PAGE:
Defra publishes general licences summary after call for evidence

Defra has confirmed it received more than 4,000 responses to the call for evidence over general licences.

Among those to respond were 36 local and national organisations.

Michael Gove, Secretary of State for Environment, Food and Rural Affairs, has now decided to issue time-limited general licences. Three licences were issued last month.

His decision is based on information gathered through the call for evidence as well as other relevant evidence, including statutory advice from Natural England.

Defra says it will lead a further review of general licences later this year, working closely with Natural England.

The review will include an initial public consultation to give users an opportunity to engage once again by submitting any further evidence they would like considered.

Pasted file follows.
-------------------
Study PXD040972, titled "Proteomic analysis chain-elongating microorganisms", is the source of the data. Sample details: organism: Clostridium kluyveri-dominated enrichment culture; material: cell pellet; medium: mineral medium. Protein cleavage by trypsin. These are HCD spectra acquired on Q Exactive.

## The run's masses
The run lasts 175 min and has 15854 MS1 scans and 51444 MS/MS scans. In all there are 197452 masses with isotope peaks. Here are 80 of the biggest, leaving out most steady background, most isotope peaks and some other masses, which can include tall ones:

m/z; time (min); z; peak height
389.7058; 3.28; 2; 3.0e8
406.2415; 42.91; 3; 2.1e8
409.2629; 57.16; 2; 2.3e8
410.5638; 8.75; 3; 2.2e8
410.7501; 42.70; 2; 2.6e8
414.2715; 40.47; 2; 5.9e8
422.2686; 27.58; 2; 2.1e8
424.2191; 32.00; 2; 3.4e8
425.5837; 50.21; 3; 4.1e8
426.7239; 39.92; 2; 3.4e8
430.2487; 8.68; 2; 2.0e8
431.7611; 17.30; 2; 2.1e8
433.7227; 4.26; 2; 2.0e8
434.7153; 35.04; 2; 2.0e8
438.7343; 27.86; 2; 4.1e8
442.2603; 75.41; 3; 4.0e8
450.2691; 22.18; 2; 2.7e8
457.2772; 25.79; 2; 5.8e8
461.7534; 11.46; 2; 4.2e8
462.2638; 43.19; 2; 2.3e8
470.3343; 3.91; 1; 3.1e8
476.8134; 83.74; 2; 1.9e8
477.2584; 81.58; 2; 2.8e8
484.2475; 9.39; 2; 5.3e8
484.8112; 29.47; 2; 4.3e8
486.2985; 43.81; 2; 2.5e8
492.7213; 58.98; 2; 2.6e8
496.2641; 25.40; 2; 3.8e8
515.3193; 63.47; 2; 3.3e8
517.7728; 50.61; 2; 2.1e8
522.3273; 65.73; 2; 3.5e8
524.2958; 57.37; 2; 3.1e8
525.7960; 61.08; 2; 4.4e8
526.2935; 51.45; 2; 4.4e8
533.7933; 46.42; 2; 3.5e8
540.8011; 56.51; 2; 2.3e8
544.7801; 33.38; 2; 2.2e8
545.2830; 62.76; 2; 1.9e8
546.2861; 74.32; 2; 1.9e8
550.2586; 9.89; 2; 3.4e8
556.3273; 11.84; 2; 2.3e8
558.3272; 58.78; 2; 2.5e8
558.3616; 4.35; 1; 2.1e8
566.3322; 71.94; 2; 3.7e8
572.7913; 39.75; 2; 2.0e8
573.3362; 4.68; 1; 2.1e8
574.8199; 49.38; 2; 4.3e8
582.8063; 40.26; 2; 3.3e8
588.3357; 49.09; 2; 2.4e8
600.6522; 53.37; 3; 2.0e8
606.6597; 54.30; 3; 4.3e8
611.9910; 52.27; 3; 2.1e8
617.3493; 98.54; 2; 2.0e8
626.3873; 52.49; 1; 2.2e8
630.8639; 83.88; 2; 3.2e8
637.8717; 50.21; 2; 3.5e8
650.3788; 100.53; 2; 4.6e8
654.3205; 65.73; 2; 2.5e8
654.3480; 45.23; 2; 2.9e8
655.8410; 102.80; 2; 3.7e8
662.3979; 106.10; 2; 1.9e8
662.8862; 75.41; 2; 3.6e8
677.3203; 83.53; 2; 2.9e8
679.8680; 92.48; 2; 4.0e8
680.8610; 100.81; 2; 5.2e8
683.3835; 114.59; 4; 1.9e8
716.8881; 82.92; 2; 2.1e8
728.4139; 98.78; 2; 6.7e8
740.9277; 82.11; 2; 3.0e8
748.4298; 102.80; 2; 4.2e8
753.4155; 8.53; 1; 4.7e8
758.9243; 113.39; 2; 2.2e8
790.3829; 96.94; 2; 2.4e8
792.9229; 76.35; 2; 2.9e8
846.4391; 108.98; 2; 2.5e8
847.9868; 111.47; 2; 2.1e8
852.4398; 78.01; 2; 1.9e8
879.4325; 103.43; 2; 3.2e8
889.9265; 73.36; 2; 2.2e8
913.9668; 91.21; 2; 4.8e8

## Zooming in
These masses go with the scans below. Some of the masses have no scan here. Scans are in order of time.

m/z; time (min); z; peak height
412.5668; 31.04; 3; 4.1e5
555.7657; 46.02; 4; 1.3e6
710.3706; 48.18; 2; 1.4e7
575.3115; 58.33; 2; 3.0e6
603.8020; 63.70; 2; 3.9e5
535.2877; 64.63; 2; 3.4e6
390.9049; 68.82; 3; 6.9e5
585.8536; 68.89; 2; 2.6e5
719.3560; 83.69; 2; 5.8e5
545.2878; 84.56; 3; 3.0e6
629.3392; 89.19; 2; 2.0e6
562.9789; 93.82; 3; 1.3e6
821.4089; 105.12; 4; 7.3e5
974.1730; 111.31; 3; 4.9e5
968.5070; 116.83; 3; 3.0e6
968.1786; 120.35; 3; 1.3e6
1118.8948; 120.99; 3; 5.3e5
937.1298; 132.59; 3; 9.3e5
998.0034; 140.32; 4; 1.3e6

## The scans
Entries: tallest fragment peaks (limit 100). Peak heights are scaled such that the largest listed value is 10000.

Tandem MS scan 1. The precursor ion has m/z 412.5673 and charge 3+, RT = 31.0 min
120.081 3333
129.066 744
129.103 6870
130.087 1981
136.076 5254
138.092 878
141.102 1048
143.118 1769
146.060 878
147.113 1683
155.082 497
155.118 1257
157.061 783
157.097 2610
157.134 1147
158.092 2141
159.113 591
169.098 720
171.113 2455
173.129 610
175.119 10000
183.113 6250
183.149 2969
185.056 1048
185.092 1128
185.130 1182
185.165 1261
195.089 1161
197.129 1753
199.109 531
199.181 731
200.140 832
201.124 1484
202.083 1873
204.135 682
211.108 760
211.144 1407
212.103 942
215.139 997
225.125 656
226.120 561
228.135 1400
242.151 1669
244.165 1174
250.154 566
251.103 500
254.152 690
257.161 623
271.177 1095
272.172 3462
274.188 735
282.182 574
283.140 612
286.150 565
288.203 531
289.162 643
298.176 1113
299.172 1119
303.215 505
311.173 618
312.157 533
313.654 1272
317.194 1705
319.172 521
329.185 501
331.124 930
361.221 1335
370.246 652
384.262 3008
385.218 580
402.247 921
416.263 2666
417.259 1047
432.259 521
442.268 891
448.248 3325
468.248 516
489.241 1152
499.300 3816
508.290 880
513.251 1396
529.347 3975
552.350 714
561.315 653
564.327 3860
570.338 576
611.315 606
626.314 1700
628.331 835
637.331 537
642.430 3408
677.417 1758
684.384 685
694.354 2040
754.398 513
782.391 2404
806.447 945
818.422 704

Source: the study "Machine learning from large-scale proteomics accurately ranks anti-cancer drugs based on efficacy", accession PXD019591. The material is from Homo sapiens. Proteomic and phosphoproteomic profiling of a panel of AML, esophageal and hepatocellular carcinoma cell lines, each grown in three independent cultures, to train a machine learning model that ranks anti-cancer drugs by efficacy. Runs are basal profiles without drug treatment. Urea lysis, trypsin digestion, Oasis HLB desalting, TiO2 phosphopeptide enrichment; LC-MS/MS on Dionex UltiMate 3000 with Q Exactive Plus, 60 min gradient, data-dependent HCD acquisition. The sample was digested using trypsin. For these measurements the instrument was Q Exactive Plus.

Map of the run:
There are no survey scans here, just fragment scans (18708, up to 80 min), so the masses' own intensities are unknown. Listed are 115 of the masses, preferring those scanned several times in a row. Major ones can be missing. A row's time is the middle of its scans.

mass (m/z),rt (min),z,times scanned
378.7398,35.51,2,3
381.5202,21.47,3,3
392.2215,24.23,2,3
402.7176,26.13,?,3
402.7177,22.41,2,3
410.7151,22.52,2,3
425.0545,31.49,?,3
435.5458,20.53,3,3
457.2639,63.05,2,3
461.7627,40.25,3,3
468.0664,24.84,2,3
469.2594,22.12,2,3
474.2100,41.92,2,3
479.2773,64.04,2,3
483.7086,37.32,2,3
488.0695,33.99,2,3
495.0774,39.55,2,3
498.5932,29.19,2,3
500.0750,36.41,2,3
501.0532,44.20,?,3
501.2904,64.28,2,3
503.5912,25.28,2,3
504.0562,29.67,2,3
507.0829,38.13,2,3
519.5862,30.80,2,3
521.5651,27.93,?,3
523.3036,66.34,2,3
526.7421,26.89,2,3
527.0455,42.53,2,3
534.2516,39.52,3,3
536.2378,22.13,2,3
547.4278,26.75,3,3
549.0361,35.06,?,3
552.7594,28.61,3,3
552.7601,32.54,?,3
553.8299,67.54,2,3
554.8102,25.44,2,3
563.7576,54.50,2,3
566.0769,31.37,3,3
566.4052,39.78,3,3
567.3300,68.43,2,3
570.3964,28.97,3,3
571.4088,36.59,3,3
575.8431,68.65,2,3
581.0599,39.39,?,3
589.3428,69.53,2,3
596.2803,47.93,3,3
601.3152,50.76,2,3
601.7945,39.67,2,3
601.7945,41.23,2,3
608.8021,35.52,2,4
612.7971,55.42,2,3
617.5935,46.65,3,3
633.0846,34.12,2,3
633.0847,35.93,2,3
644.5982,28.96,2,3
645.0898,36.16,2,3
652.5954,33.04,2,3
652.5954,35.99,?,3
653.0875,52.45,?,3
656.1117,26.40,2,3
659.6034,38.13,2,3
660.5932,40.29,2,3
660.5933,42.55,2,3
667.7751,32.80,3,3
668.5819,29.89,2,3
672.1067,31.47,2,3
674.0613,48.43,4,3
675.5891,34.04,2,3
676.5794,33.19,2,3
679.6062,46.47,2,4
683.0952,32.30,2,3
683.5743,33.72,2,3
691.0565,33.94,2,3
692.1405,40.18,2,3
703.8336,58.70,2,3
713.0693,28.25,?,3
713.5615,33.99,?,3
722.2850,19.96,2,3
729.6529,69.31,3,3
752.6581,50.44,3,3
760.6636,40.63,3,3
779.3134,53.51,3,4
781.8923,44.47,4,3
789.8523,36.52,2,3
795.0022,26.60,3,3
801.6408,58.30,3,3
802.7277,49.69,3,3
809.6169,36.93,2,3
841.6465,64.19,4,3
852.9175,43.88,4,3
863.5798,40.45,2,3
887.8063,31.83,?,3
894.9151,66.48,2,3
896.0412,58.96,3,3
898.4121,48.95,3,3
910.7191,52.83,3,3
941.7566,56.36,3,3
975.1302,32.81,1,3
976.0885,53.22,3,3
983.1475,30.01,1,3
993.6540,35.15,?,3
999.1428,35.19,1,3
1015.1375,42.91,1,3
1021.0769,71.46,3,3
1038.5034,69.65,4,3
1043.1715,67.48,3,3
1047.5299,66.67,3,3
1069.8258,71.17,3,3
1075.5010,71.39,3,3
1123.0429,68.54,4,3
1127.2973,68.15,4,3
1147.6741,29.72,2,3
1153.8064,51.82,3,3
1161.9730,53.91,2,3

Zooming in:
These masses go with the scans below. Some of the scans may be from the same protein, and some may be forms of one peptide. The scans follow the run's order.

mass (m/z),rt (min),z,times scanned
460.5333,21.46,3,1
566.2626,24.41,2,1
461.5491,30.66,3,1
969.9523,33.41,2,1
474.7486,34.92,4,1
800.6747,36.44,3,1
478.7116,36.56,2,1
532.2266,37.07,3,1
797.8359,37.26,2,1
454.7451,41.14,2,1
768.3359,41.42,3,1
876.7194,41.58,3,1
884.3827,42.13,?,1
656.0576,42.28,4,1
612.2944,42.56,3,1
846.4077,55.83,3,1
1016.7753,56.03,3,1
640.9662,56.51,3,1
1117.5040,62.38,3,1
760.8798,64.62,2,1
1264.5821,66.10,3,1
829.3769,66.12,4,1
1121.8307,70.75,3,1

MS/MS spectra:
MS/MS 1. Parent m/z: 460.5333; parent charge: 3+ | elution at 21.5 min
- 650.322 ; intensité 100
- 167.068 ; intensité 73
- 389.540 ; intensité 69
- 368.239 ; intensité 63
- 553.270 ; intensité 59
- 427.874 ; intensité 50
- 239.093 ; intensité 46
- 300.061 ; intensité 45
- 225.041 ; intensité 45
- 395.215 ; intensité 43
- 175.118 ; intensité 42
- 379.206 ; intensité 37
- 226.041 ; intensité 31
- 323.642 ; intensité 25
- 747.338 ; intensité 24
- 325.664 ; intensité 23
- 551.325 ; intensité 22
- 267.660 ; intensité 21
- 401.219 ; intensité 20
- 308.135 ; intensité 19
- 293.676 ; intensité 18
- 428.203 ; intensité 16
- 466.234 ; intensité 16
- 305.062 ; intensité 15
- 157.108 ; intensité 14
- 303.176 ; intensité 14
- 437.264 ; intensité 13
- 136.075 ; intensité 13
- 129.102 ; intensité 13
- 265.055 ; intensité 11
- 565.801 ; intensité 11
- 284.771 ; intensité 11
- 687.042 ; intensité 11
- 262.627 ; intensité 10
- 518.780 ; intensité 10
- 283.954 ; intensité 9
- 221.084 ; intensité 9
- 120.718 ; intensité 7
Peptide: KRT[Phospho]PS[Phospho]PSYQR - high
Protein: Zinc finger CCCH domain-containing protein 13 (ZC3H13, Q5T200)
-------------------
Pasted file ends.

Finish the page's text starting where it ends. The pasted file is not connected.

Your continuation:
On the topic of the responses received to the call for evidence, Defra says: “The majority of the problems cited as being caused by pigeons related to loss of crops, while corvids were cited as causing problems around loss of livestock and crops.

“There were also many references to benefits relating to the conservation licence, again mostly linked to the control of corvids. Overall, very few responses related to public health and safety, although professional pest control organisations submitted evidence on this front.”

In a summary of its response, Defra said: “A wide range of organisations and individuals raised concerns at the risks arising from the removal of the licences and, in particular, the adverse impact caused by such an abrupt decision.

“On damage to livestock, for example, many stakeholders had experienced crow attacks on lambs and ewes during lambing which had resulted in their death, and some submitted photographic evidence of this.

“Many people reported damage to crops, for example from woodpigeons feeding on emerging seedlings of peas, brassicas and oil seed rape, often severely damaging crop sowings.

“With regard to conserving wild birds, many stakeholders reported impacts on red-listed birds such as lapwing and skylark, including eggs and fledglings being vulnerable to predation, particularly from corvids, and nests being destroyed, for example by Canada and Egyptian geese.”

The full response can be read here.

About Author